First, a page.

- « Est-ce que c'est ta fleur ou la mienne ? » ("Is this your flower or mine?")
- « Je parle à mon frère pendant que tu parles au tien. » ("I am talking to my brother while you are talking to yours.")
Note that the term "possessive pronoun" is also sometimes applied to the possessive determiners ("my", "your", etc.), which are discussed at French articles and determiners.
Like English, French has a number of different interrogative pronouns. They are organized here by the English pronoun to which they correspond:
- As the direct object of a verb, que (or qu' before a vowel or mute "h") is used in front of the verb: « Que faites-vous ? » ("What are you doing?")
- Also as the direct object of a verb, qu'est-ce que (or qu'est-ce qu' before a vowel or mute "h") is used, without subject-auxiliary inversion. This phrase is analysed as a single word: « Qu'est-ce que vous faites ? » ("What is it that you are doing?")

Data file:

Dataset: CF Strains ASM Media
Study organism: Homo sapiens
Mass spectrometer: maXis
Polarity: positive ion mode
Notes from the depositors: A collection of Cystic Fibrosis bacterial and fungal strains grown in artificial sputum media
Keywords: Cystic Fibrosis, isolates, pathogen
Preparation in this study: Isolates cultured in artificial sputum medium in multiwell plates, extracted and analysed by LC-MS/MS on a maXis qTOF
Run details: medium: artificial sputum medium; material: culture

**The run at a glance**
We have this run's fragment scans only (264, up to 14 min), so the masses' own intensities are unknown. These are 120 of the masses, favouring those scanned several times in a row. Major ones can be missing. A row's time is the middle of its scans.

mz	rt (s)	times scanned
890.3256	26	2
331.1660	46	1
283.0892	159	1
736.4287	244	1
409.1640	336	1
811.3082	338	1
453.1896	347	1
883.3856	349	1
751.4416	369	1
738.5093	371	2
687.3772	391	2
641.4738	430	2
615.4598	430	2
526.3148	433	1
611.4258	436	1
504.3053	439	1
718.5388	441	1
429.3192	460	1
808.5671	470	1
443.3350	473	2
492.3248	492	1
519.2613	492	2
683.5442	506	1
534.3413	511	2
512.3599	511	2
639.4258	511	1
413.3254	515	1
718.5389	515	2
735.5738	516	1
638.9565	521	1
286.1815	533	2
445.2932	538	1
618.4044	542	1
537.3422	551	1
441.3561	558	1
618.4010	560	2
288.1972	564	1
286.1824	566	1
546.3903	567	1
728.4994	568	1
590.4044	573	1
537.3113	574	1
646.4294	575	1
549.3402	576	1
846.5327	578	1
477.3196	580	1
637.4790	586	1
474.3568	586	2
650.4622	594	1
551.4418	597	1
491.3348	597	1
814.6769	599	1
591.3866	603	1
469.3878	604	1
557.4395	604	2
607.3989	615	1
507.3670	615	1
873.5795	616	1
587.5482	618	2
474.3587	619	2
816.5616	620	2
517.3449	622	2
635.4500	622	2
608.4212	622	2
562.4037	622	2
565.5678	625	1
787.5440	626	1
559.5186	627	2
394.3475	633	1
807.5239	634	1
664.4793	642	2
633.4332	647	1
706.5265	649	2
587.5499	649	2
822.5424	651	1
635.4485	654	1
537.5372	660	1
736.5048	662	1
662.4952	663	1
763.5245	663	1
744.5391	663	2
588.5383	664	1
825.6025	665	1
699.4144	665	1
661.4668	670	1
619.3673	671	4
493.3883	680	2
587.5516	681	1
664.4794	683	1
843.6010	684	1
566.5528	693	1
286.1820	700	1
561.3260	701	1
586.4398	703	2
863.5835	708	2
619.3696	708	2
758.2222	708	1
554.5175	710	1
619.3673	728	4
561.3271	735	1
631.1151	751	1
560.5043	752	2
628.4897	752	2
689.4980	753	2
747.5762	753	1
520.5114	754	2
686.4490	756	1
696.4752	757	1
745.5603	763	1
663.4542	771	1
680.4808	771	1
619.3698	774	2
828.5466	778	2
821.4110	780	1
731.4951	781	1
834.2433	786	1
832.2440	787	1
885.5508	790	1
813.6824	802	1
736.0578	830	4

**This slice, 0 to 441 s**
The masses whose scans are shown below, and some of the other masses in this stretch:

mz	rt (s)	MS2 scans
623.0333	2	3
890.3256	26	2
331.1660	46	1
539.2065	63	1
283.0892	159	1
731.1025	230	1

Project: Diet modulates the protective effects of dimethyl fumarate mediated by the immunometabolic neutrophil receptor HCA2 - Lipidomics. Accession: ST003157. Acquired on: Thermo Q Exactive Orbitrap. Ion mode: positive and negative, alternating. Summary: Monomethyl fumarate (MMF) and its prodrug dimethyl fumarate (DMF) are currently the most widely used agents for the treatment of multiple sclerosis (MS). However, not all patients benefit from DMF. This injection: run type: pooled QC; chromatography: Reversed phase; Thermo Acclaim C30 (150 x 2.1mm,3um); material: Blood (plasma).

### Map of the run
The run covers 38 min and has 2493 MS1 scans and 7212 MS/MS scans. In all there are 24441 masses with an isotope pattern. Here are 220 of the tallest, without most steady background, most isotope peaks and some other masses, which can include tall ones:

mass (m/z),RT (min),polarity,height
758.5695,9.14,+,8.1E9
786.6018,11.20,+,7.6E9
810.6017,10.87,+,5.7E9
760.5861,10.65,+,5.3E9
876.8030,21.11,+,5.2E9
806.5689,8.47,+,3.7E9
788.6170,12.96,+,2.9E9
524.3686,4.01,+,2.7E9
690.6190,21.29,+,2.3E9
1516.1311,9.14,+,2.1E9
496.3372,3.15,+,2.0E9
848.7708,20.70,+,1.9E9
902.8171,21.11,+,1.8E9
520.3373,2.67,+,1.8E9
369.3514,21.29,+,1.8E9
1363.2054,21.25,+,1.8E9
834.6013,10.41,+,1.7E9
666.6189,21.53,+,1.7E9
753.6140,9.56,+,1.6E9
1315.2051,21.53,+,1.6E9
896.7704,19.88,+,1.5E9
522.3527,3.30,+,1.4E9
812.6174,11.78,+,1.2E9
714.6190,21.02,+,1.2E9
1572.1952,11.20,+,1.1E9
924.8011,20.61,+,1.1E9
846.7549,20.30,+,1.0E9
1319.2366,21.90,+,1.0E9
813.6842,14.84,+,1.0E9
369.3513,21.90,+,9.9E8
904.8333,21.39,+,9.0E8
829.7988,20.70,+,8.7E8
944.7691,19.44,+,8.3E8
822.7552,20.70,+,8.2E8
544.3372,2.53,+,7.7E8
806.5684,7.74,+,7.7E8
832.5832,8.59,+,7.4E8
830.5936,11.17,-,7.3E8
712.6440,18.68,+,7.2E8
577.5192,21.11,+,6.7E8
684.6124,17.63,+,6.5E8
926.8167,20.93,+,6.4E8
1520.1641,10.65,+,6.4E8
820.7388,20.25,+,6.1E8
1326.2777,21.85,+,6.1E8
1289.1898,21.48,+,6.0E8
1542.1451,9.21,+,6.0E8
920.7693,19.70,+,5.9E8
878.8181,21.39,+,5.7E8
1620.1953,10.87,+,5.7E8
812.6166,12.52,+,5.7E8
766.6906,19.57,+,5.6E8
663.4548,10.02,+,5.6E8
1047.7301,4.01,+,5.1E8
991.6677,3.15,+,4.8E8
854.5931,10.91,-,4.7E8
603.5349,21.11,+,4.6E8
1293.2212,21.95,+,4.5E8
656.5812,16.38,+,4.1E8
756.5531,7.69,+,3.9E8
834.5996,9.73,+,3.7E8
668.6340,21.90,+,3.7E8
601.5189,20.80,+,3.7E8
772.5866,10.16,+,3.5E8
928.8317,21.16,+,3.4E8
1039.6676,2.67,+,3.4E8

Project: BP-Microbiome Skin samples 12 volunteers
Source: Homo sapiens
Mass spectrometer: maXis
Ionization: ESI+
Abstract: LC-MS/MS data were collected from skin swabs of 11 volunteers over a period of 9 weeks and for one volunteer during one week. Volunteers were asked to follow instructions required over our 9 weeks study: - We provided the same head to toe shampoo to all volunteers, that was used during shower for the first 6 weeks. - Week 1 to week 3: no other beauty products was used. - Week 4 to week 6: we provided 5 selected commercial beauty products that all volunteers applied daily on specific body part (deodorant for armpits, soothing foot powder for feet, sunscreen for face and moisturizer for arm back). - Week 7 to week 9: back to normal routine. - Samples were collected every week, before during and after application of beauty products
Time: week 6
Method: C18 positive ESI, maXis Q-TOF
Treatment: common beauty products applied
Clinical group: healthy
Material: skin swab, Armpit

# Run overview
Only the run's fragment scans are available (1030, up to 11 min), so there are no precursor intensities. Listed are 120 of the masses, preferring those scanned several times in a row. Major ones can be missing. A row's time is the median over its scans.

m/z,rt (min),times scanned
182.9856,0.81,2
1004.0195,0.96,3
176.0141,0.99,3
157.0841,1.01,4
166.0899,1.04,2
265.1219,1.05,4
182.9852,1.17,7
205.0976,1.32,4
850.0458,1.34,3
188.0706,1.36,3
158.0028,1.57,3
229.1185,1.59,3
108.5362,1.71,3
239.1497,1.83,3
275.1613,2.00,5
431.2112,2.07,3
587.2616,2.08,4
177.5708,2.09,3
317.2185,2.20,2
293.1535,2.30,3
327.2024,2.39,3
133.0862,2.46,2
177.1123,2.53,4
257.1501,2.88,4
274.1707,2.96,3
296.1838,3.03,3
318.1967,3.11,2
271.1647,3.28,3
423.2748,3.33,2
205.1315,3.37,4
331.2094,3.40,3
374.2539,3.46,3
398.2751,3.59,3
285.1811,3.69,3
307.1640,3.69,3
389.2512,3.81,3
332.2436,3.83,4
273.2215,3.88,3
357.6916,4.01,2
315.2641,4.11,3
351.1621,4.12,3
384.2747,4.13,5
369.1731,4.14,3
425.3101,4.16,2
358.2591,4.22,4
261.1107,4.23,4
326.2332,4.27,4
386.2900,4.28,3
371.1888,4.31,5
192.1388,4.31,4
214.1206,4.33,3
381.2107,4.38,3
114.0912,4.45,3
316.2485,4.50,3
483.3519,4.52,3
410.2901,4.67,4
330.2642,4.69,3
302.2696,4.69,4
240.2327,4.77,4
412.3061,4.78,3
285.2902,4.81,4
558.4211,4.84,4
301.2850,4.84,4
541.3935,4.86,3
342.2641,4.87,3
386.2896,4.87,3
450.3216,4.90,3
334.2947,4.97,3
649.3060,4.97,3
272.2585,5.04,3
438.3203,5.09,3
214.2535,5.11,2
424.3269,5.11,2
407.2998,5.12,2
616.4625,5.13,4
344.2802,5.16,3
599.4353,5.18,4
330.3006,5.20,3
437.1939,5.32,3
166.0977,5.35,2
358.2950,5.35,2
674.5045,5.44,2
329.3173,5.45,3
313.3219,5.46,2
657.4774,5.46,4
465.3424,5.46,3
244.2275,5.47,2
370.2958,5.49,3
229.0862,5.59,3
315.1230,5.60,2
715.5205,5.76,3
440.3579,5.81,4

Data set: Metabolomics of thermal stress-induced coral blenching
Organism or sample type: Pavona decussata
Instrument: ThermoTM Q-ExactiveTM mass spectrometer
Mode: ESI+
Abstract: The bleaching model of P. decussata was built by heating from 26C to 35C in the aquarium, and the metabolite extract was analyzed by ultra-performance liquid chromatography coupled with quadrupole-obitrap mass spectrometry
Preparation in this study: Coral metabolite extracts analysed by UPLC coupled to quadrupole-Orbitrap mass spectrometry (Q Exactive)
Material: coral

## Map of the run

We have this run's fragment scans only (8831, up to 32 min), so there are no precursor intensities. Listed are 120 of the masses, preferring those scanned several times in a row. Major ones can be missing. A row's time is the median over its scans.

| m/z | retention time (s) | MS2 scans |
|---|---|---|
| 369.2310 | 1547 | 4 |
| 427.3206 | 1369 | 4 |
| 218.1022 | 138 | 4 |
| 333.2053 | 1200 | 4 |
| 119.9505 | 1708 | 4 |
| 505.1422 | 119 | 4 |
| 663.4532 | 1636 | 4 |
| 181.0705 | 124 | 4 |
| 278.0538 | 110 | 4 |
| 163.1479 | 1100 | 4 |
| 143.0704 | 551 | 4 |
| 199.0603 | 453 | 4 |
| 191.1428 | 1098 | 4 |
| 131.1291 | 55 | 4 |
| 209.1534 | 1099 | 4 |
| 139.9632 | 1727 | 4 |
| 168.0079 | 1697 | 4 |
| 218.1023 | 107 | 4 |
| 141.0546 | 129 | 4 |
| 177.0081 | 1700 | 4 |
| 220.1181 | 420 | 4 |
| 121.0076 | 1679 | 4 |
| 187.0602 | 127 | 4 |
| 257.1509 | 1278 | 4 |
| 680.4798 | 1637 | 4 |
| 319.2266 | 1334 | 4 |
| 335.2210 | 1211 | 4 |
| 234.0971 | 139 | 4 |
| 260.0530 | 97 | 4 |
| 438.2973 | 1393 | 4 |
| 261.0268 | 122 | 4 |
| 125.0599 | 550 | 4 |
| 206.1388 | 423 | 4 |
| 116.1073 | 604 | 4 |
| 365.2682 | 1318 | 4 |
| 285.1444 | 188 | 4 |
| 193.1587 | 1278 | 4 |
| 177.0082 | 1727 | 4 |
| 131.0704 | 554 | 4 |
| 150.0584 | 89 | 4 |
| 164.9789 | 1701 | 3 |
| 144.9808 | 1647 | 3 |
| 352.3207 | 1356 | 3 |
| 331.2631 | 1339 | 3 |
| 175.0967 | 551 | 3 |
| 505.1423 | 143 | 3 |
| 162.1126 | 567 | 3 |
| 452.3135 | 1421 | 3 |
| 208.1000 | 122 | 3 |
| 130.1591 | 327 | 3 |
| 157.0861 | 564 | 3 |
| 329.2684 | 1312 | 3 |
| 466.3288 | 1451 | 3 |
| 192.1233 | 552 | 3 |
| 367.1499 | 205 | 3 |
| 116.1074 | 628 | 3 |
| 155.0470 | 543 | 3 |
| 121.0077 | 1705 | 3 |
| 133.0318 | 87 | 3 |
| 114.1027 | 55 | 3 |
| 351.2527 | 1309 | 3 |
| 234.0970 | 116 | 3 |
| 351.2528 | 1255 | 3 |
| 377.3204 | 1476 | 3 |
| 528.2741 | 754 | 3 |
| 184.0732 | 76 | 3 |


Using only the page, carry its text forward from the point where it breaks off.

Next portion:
- As the object of a preposition, or after the verb, quoi is used: « Après quoi aboie-t-il ? » ("At what is it barking?"), « Vous faites quoi ? » ("You are doing what?")
- There is no indirect-object form; rather, a full prepositional phrase (with quoi) is used: « À quoi pensez-vous ? » ("About what are you thinking?")
- As the subject form, qu'est-ce qui is used, without inversion: « Qu'est-ce qui vous dérange ? » ("What is it that bothers you?")
- Who, whom:
- As the subject or direct object of a verb, or as the object of a preposition, qui is used: « Qui vous dérange ? » ("Who bothers you?")
- There is no indirect-object form; rather, a full prepositional phrase (with qui) is used: « À qui avez-vous donné cela ? » ("To whom did you give that?")
- Which, which one(s):
- The basic form is lequel (le + quel; see French articles and determiners for information about each component).
- Both parts of lequel are inflected to agree with its referent in gender and number: hence, laquelle, lesquels, lesquelles.